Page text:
MANKATO, Minn. (KEYC) — The 2019 Palliative Care Conference was hosted Thursday at the Mankato Civic Center, inviting the community to have a conversation about the end of a life and how to prepare for it.
The End-of-Life Experience: A Community Conversation with doctors, caretakers and family members.
“The issue is that we live in a culture where we consider death as a failure and even talking about treatment options is considered as giving up if you decide not to pursue things aggressively and the odd thing about that is sometimes people do better when they make more thoughtful choice,” said Dr. Greg Kutcher, M.D., a hospice medical director with the Mayo Clinic Health System.
Speakers at the conference included two sisters who helped their mother pass peacefully while she suffered from life-ending diseases.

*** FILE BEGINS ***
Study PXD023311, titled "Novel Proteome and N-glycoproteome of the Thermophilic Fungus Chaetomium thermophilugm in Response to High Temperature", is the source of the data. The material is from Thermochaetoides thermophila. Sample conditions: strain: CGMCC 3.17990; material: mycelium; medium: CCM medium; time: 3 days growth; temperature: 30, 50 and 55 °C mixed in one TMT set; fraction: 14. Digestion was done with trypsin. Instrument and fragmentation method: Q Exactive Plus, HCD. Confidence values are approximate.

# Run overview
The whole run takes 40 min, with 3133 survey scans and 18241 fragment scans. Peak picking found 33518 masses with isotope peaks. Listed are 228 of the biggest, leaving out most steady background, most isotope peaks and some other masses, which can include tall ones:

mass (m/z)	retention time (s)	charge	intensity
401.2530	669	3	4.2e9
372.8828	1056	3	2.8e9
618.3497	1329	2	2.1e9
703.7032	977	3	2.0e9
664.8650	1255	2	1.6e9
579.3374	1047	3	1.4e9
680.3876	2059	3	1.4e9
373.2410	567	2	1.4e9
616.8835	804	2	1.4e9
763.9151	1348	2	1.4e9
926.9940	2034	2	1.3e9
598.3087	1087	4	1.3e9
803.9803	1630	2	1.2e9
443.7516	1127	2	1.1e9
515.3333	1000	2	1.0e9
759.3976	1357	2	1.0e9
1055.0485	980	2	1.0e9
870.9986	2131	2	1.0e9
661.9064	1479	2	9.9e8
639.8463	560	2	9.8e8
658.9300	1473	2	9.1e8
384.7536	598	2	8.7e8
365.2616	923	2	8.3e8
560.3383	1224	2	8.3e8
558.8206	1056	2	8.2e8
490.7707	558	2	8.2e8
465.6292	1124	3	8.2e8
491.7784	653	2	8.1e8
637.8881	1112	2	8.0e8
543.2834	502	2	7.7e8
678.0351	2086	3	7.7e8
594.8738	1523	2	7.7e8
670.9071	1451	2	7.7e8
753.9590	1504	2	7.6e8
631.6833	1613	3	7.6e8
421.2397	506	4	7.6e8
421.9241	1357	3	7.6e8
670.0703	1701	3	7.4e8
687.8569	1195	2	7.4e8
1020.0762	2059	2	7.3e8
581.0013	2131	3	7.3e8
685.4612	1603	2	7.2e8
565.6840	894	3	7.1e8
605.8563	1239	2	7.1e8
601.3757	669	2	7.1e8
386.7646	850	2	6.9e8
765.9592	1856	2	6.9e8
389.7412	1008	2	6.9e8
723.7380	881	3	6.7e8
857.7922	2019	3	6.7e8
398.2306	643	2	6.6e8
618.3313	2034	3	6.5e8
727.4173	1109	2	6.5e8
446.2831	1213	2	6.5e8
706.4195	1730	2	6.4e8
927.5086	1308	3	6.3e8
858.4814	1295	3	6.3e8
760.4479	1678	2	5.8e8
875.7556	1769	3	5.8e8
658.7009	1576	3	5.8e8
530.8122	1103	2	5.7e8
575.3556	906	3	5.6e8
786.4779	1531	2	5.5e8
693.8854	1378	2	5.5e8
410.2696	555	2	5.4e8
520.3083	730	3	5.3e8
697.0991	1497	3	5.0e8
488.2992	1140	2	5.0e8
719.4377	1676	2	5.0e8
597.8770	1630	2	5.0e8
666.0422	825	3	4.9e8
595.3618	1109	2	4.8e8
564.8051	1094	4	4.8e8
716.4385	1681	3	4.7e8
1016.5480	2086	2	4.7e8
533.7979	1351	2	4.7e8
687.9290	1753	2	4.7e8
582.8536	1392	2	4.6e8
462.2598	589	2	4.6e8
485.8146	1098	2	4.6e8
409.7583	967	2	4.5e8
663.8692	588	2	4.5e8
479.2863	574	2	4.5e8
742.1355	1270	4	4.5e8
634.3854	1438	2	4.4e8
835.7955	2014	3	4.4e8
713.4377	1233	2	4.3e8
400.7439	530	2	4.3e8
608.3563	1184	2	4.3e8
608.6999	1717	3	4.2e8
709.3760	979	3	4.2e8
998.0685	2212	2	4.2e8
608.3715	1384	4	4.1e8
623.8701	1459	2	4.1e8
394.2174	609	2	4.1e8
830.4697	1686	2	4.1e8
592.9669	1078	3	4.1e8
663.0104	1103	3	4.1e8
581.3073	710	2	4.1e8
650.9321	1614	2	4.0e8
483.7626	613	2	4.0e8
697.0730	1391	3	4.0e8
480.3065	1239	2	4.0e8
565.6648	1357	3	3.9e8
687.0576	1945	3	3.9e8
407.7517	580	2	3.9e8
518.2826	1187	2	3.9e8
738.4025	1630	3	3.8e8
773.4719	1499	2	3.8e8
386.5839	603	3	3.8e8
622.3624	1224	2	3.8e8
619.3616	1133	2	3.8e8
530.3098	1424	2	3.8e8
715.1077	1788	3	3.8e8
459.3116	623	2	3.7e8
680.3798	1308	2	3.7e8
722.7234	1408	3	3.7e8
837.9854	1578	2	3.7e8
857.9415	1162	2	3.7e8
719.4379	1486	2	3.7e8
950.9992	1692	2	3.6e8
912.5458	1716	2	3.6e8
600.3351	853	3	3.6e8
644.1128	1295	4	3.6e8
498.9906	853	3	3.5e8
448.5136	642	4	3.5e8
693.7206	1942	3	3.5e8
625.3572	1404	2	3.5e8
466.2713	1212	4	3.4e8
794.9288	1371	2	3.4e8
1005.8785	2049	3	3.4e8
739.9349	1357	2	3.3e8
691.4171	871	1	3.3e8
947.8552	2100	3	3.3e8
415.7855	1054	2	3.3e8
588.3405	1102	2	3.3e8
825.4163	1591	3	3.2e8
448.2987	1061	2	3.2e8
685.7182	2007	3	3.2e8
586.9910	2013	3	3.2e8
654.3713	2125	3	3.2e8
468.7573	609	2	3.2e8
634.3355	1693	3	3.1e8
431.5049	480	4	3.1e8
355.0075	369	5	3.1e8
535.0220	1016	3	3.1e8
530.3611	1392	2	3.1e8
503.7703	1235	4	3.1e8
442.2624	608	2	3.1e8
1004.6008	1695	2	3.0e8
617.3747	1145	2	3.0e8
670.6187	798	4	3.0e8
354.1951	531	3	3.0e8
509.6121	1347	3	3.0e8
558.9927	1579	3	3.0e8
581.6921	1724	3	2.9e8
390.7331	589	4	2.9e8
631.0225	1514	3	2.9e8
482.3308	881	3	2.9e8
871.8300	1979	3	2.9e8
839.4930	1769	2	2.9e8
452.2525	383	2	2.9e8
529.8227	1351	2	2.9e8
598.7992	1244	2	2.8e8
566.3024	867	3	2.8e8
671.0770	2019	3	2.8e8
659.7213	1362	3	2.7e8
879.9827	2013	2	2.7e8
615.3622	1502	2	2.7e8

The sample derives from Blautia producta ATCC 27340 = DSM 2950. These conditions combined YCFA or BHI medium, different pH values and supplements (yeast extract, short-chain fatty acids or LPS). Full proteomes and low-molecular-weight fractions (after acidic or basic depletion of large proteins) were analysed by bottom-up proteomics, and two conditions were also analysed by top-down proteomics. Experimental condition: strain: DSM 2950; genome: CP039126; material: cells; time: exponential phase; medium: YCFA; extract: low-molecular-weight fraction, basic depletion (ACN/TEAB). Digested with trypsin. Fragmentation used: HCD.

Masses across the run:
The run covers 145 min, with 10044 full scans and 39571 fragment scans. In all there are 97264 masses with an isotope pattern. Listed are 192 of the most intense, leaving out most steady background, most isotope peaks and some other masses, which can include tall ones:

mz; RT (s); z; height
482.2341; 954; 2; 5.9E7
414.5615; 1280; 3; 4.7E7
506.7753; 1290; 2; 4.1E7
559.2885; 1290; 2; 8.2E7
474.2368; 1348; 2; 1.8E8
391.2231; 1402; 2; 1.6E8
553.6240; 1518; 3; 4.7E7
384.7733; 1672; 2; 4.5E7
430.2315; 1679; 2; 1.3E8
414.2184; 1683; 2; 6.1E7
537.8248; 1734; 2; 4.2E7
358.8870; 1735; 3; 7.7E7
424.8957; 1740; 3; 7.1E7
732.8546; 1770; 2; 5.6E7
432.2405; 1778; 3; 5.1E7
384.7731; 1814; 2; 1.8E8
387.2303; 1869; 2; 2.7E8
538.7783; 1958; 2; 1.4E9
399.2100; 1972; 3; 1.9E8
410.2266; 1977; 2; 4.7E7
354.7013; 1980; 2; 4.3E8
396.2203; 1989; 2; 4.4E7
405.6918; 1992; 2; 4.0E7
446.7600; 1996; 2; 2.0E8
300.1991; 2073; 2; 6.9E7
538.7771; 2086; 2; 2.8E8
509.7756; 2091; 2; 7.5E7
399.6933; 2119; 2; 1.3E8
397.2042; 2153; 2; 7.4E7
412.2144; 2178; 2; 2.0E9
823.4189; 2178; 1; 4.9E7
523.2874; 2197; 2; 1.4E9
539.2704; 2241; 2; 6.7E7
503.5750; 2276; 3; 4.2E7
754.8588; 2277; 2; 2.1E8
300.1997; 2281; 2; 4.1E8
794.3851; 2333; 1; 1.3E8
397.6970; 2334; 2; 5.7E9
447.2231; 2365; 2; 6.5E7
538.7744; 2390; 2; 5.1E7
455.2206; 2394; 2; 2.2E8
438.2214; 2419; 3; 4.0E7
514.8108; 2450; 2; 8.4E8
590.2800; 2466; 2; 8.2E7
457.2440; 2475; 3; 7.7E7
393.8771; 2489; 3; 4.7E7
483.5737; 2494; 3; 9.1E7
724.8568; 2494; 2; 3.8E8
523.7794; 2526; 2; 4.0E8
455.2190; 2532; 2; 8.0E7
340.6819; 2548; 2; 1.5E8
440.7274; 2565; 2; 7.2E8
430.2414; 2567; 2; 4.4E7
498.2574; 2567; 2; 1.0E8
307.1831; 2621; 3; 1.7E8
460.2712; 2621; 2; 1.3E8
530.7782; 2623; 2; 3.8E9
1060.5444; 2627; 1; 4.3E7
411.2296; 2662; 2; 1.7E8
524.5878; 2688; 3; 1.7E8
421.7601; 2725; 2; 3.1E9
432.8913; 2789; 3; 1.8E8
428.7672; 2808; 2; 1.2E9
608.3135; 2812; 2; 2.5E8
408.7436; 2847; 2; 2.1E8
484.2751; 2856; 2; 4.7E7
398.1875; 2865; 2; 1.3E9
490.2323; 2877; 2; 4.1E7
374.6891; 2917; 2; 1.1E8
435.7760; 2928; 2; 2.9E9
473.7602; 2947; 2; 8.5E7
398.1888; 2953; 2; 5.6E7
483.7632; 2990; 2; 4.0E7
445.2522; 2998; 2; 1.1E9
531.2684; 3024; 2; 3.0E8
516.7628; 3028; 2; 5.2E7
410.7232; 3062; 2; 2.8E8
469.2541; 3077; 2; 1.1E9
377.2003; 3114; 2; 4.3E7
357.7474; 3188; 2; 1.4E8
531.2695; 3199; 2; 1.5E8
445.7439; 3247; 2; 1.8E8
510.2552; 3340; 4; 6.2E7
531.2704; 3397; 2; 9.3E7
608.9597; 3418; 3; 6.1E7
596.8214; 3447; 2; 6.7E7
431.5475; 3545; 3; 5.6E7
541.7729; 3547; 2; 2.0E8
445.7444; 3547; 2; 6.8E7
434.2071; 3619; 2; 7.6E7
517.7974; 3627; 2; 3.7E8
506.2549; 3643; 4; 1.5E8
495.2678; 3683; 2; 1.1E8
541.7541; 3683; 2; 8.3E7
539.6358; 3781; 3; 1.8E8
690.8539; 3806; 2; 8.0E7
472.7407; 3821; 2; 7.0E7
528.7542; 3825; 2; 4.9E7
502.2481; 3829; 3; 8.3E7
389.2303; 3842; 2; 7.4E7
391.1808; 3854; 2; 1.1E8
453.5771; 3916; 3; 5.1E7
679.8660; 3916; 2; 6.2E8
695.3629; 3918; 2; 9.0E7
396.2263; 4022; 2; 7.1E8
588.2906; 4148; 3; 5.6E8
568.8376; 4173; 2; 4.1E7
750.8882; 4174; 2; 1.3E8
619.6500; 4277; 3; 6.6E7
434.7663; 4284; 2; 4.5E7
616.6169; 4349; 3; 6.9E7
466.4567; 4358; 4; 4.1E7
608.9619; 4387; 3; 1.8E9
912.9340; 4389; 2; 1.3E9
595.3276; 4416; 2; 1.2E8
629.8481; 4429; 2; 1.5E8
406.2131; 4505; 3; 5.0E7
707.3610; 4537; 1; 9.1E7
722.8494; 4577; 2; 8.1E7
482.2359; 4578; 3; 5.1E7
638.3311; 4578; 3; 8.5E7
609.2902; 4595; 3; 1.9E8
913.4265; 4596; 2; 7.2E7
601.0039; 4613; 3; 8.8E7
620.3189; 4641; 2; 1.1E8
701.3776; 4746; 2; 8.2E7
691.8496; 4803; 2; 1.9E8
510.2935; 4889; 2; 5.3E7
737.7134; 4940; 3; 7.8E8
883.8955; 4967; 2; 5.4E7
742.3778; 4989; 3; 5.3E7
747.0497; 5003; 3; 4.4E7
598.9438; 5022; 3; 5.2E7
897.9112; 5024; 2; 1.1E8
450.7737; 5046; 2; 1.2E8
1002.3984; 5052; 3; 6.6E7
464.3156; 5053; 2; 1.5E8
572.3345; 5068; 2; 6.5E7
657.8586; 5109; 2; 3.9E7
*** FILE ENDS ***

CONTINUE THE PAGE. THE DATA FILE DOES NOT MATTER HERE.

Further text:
“She wanted to have her pacemaker deactivated, so we went through the medical system, with some frustrations, trying to make that happen until we used hospice and palliative care to help reach that goal,” said conference speaker, Sheila Callander.
The sisters took care of their mother for years, but their mother's mind was made up long before that.
“She had written her health care directive, probably 13 years before her death, she knew exactly what she wanted,” said conference speaker, Laurel Brummund.
The sisters said communication simplified the process.
“You’re not under that pressure, what do I need to decide, do I feel guilt about this, is it the right decision, so having lots of conversations ahead of time makes it much easier for the patient and the family,” said Callander.
“People need to understand that death is really part of life and it’s not a bad thing, it’s not a thing to fear. In America, we’re afraid of death and it doesn’t have to be that way,” said Brummund.